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New trail construction could begin this year

Pete Fowler
Post Independent Staff
Glenwood Springs, CO Colorado

GLENWOOD SPRINGS ” About 60 people showed up Monday night to view the city’s plans for a concrete trail to the southern part of town along the Roaring Fork River.

“The next step is to incorporate the comments that we garnered last night and then continue on with our design work,” said Andrew McGregor, Glenwood’s community development director.

The planned segment of trail stretches from 27th Street south to near the Mountain Market and Three-Mile Creek. It would run between the river and Hager Lane. Construction could begin later this year and would be phased over a few years, McGregor said.



The city presented designs for the trail at the Community Center Monday night.

Building the trail would create a safe pedestrian and nonmotorized route to the southern part of town, where there’s a large and growing population, McGregor said.



A group of Hager Lane residents say building the concrete bike and pedestrian trail between their homes and the Roaring Fork River would harm wildlife habitat, invade their privacy and result in problems such as littering and vagrancy.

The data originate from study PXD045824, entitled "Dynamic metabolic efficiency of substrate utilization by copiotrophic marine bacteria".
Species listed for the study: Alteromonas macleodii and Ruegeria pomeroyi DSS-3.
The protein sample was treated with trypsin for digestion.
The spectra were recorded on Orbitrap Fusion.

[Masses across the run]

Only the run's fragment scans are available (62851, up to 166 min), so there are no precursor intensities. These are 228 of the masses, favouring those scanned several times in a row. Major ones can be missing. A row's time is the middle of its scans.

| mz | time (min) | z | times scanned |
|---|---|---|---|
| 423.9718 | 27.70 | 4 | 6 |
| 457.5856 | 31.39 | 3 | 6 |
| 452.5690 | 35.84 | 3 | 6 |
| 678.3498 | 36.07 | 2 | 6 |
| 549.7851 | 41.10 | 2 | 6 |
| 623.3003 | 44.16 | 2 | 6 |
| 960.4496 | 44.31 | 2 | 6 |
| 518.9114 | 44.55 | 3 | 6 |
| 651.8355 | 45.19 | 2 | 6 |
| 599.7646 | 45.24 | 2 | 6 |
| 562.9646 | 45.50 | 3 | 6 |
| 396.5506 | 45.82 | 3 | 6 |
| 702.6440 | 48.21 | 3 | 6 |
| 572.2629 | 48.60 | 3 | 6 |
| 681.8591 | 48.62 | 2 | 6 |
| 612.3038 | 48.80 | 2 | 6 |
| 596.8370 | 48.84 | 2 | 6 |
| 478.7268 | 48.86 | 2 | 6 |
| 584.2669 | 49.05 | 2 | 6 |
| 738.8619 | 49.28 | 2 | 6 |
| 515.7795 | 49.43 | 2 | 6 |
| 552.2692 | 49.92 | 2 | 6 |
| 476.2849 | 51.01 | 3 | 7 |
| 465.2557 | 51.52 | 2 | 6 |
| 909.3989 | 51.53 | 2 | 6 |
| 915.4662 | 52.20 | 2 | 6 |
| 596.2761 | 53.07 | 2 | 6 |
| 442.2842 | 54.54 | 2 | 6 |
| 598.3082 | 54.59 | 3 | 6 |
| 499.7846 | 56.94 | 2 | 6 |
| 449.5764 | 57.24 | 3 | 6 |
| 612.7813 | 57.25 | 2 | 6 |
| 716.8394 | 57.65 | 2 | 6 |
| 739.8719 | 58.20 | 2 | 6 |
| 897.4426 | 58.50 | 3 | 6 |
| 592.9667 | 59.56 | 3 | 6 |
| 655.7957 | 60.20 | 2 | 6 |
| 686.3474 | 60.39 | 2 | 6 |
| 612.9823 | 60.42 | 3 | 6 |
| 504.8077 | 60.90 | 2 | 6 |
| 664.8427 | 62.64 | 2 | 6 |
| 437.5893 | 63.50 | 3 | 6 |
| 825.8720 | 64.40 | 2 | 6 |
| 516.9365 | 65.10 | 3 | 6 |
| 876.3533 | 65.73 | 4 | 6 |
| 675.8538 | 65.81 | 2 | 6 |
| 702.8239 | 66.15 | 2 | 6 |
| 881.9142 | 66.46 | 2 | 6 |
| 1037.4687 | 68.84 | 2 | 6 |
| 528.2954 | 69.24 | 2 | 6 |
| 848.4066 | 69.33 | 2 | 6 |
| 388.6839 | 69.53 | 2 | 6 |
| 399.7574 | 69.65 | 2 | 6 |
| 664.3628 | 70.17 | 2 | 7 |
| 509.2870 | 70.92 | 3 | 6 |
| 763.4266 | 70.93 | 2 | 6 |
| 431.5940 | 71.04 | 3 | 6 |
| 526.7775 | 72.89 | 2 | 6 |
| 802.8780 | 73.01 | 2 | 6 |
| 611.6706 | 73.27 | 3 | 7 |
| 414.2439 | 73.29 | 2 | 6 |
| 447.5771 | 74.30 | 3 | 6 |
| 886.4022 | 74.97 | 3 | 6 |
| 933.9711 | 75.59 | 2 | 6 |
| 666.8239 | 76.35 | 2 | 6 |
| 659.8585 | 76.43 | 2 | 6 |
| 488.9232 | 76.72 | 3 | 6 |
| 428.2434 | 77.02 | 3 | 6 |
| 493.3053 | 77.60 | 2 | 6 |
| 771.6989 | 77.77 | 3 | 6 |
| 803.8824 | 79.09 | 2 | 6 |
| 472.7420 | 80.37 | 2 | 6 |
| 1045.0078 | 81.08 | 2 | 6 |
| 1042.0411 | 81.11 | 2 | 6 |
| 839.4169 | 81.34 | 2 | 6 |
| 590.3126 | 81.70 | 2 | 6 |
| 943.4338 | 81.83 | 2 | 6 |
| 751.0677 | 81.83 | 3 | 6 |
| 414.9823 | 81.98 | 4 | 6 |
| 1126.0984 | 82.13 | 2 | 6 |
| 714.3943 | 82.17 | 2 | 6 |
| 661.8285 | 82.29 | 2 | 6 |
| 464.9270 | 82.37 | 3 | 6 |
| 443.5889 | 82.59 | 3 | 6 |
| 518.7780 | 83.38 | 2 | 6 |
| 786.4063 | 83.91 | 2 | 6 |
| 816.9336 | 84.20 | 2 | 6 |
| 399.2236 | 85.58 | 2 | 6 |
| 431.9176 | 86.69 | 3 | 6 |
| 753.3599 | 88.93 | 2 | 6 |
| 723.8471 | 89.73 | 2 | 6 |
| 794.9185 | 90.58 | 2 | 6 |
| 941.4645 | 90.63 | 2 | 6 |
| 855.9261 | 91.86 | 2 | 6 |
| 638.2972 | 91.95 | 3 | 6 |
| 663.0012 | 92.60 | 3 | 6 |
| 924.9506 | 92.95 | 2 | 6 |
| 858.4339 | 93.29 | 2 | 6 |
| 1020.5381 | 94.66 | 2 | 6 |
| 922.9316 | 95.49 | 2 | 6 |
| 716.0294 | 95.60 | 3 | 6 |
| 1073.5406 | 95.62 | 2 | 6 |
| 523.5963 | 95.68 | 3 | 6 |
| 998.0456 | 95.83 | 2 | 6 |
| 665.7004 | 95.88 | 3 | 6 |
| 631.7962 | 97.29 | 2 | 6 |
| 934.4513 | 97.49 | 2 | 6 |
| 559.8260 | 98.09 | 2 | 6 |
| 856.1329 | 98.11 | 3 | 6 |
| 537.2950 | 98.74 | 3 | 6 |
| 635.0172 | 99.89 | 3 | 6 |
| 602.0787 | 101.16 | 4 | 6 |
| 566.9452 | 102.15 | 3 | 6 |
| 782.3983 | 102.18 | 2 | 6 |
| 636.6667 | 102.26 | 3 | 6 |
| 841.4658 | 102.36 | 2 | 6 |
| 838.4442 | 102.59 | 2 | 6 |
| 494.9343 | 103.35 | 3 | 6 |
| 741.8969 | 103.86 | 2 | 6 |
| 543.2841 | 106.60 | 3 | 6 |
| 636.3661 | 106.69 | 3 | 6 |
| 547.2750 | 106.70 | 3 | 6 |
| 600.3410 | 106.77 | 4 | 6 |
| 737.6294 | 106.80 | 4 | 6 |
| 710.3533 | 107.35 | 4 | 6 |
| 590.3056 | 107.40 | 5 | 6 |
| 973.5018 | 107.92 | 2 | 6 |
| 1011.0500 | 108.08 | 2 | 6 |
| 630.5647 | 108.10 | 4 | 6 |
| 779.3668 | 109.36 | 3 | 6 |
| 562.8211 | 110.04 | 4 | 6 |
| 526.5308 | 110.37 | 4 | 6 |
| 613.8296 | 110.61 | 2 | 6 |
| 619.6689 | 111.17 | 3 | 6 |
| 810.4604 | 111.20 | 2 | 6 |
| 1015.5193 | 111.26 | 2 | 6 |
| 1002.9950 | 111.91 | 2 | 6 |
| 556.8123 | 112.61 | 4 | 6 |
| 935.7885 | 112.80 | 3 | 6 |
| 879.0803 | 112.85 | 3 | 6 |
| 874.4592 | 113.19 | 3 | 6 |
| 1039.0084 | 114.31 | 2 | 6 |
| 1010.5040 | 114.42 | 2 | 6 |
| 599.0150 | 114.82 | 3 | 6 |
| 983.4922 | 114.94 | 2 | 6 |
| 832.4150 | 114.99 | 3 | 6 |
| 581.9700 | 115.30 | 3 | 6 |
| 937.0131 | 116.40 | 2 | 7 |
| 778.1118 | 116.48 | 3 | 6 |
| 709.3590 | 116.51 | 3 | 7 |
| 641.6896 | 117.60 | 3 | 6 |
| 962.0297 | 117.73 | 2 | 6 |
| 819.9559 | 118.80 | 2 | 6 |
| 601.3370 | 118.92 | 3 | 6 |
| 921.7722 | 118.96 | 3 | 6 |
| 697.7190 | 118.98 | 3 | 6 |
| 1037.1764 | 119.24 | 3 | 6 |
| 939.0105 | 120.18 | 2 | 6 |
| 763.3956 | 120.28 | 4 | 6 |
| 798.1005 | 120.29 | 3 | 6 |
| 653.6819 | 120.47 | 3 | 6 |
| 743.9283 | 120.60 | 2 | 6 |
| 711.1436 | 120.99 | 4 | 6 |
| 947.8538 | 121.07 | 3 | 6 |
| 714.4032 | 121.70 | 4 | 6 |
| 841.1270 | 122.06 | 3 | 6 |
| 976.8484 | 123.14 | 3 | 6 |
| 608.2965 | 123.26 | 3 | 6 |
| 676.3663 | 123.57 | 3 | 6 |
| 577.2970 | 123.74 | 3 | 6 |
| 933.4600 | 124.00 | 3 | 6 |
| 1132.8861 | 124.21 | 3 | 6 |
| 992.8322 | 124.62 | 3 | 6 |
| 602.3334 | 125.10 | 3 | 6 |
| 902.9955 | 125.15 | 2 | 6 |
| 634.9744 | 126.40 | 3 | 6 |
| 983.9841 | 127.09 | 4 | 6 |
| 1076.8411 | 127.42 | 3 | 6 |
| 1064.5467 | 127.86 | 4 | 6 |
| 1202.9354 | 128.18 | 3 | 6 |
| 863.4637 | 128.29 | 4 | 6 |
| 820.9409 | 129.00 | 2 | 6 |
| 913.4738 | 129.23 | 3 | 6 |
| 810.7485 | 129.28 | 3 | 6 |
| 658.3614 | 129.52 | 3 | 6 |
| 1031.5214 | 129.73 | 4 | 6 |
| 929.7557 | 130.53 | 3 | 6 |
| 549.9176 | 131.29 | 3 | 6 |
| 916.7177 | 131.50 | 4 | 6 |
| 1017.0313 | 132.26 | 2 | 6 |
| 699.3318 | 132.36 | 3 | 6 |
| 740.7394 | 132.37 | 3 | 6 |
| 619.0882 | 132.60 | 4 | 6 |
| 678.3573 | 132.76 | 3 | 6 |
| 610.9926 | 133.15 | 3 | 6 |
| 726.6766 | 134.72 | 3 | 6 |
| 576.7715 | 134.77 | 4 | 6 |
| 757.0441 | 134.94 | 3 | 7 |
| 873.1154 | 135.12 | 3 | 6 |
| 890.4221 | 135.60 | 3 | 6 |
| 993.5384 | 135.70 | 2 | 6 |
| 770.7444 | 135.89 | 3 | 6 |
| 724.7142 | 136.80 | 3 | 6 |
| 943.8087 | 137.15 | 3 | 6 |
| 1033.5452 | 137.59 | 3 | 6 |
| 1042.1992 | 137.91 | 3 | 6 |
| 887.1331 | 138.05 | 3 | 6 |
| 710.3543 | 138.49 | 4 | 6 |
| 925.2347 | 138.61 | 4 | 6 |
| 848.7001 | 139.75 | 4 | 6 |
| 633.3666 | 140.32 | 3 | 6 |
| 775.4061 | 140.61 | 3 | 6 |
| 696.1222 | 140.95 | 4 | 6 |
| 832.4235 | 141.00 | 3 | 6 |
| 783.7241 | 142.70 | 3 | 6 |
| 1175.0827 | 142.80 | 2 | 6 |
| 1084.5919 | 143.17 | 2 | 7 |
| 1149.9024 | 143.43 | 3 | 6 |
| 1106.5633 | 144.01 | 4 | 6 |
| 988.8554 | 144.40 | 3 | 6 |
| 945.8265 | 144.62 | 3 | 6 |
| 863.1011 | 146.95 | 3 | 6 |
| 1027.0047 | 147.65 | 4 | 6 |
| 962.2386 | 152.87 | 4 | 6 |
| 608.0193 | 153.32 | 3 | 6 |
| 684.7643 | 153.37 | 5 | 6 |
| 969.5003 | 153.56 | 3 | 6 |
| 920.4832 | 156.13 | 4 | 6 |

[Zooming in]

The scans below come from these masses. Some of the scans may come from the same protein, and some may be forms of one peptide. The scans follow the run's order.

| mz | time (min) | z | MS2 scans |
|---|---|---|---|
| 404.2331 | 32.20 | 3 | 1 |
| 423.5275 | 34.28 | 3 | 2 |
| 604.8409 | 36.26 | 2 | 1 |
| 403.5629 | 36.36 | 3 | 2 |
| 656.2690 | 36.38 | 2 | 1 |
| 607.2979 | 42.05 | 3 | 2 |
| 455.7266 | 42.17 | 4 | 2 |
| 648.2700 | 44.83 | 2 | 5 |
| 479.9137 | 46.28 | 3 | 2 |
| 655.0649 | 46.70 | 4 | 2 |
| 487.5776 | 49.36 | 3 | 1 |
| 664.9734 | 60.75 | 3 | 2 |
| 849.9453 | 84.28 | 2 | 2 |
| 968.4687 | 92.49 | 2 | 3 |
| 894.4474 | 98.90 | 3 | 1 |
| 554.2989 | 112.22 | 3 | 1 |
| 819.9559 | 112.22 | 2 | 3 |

“On Hager Lane, we don’t have anybody that’s for it,” said Hager Lane resident Mike Gettinger. “People are up in arms because the trail is so close to the homes. One of the guys is so close you could literally hand off a beer or a soda to someone on the path.”

But supporters of the trail say it was planned decades ago with voter-approved funding. Hager Lane residents live in homes built afterward under zoning obtained with the condition of a trail easement being granted to the city, supporters say.

The city doesn’t have easements for portions of the trail. In April 2007, the City Council approved building the section of trail and gave city staff the option to pursue condemnation to acquire property if necessary.

“Condemnation is a big issue,” Gettinger said. “That really rankled some people. It’s what America doesn’t stand for when the government comes in and takes your land.”

McGregor said, “We’re continuing to work with property owners to acquire easements. We’d like to think that we won’t have to go the eminent domain route.”

Contact Pete Fowler: 384-9121

pfowler@postindependent.com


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